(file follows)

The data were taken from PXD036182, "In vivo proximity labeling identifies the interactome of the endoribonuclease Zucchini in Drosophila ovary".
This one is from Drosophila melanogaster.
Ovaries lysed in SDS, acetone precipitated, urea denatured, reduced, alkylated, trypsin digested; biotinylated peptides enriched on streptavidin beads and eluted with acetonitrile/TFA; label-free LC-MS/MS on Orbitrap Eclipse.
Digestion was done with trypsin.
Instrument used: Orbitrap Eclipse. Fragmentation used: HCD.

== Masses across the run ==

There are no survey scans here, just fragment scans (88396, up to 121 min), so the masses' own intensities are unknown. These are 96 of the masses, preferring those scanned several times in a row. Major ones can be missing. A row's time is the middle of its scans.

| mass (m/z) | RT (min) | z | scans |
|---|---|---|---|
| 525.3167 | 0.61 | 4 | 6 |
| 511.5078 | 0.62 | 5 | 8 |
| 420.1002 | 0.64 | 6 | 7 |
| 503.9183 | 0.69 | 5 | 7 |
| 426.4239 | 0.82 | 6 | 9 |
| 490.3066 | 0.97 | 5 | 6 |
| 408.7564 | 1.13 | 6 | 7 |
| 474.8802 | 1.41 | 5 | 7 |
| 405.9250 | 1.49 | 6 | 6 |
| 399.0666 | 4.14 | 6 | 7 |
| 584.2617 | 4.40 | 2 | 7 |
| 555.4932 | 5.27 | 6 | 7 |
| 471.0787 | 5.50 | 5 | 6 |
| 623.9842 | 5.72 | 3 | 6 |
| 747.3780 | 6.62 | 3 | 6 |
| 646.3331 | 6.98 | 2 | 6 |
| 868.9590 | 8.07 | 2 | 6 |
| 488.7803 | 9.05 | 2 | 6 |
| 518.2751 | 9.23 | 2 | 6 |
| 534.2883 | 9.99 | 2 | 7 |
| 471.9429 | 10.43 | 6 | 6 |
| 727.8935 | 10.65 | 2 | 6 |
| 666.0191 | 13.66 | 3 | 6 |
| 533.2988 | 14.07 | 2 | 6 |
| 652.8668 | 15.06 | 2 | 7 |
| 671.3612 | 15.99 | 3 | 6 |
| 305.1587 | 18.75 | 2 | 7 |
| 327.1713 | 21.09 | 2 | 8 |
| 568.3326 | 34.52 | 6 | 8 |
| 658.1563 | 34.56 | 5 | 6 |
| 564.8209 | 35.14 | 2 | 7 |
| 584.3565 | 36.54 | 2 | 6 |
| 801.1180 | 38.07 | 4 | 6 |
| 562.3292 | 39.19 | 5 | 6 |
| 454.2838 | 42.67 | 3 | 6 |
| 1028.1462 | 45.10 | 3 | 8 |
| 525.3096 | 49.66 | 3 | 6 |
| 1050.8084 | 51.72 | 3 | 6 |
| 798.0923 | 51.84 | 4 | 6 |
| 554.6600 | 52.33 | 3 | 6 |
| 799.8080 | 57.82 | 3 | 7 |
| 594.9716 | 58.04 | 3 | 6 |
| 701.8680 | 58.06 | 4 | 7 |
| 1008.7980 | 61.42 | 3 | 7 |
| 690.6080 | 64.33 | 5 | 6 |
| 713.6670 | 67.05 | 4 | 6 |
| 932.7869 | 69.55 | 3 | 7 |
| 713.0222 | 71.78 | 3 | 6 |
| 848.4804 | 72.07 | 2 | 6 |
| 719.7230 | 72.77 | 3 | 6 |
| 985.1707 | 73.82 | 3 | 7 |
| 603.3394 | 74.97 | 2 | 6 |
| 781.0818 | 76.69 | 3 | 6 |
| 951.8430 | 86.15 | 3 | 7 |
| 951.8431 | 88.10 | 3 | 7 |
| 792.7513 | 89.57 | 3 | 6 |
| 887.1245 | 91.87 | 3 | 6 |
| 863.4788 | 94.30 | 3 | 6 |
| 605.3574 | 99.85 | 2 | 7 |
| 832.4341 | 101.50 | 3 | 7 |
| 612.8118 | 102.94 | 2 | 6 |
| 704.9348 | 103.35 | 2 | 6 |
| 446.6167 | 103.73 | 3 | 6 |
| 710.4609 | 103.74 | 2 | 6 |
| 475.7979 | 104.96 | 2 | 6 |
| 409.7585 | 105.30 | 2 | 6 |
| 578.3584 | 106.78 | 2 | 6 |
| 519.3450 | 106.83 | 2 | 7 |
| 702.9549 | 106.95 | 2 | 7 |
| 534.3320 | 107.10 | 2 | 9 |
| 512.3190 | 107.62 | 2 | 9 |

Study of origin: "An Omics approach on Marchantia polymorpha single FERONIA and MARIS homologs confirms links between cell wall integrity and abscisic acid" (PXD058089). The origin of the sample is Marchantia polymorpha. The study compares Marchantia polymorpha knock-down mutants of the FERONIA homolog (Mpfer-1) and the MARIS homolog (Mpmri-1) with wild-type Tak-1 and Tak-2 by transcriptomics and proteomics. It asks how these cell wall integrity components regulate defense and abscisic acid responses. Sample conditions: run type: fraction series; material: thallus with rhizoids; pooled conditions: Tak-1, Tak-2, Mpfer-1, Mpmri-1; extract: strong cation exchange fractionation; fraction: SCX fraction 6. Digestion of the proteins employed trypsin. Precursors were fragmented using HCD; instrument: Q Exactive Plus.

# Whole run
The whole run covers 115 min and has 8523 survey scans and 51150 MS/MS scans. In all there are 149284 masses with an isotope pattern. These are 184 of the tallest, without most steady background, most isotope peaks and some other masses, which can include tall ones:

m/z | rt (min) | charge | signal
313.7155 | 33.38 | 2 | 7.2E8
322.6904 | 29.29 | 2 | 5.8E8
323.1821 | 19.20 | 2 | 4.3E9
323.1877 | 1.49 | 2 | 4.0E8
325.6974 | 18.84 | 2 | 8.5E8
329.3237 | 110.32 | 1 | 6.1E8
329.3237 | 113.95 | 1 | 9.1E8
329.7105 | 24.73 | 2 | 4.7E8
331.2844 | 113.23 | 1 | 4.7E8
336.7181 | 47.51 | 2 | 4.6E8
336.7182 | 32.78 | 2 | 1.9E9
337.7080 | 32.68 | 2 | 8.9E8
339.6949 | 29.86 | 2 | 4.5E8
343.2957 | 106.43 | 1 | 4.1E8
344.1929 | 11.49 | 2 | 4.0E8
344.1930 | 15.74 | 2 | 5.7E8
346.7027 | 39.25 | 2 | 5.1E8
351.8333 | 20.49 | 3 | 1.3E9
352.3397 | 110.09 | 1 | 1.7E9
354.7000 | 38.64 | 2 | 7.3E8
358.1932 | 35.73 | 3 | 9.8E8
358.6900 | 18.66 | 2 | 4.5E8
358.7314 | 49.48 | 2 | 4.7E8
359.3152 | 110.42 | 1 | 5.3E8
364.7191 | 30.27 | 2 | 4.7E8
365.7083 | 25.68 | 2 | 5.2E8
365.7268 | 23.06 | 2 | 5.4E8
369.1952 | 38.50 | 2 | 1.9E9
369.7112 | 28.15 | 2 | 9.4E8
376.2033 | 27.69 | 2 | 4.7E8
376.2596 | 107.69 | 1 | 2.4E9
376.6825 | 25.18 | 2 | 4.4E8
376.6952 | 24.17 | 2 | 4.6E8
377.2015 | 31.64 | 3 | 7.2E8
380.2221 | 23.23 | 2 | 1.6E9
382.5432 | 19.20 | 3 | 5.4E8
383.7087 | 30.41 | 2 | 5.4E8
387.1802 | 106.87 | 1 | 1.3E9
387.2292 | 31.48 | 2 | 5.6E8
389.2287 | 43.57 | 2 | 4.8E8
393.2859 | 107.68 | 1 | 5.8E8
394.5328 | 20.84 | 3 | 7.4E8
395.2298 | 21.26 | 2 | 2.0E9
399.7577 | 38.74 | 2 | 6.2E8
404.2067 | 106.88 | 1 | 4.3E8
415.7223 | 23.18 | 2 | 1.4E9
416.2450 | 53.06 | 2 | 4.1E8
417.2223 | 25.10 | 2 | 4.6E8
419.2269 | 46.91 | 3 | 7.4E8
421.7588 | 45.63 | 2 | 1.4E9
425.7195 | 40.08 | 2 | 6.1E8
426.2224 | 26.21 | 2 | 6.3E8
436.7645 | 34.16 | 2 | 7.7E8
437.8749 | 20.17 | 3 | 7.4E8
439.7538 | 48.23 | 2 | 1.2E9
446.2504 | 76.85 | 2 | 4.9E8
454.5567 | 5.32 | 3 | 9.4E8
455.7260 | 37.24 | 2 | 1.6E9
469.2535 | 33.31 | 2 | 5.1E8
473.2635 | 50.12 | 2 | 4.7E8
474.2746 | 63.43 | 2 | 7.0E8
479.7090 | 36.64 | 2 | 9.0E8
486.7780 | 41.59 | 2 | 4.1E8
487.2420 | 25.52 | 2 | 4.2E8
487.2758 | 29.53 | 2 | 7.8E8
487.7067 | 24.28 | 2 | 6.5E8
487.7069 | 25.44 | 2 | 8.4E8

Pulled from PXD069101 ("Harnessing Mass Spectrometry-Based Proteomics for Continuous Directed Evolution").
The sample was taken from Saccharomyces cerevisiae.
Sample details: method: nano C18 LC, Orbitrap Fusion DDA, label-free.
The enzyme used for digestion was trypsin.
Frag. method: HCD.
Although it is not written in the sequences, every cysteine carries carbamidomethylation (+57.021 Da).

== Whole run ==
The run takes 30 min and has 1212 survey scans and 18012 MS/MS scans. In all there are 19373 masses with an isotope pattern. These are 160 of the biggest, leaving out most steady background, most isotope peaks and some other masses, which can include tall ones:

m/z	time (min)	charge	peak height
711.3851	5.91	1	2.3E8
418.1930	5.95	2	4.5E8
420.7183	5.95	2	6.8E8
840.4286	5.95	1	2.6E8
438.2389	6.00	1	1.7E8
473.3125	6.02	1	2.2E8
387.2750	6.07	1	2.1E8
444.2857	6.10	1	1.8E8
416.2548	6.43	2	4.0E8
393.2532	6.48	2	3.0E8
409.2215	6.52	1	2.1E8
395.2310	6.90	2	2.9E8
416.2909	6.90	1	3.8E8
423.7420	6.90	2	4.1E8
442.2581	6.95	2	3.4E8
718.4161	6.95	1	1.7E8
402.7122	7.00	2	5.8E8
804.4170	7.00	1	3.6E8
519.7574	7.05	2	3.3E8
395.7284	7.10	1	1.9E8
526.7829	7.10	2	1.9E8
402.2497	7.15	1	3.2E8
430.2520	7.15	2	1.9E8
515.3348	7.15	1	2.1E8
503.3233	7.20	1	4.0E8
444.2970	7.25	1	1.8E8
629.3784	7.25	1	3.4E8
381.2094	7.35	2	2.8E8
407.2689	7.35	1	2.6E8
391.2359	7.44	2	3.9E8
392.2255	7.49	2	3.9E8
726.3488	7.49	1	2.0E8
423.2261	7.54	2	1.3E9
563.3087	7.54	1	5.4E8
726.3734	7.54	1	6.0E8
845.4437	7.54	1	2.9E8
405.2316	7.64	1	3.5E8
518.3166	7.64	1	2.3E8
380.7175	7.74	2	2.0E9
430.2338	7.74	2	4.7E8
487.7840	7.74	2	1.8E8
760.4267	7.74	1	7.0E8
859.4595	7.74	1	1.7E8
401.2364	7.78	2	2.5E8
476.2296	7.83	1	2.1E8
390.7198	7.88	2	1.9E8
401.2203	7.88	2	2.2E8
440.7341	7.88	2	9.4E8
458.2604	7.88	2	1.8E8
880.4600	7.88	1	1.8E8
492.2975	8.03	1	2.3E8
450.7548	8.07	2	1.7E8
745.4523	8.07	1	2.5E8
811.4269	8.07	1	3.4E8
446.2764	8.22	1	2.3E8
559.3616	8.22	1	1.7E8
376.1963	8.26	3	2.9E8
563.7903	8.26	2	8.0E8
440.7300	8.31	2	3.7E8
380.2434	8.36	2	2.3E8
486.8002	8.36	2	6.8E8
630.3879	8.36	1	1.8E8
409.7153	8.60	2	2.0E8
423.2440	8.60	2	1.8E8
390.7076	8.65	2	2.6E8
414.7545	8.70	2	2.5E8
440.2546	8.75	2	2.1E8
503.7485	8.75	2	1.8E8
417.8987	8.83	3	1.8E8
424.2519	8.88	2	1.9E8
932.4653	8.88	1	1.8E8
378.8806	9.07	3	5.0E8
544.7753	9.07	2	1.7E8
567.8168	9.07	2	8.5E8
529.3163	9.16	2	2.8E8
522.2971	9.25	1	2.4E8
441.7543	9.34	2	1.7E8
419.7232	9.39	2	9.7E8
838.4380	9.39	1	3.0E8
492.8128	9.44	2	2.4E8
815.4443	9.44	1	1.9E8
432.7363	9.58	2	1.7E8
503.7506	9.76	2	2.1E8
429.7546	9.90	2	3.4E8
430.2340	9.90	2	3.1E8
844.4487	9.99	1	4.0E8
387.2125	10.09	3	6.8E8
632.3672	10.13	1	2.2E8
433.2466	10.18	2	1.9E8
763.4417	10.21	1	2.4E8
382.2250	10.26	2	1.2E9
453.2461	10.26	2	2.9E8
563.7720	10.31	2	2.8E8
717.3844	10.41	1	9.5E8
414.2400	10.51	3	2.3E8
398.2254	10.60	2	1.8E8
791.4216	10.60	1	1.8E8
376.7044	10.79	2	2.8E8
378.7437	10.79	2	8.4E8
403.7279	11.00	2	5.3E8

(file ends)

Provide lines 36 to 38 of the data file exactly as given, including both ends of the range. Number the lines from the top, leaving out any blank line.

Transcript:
| 305.1587 | 18.75 | 2 | 7 |
| 327.1713 | 21.09 | 2 | 8 |
| 568.3326 | 34.52 | 6 | 8 |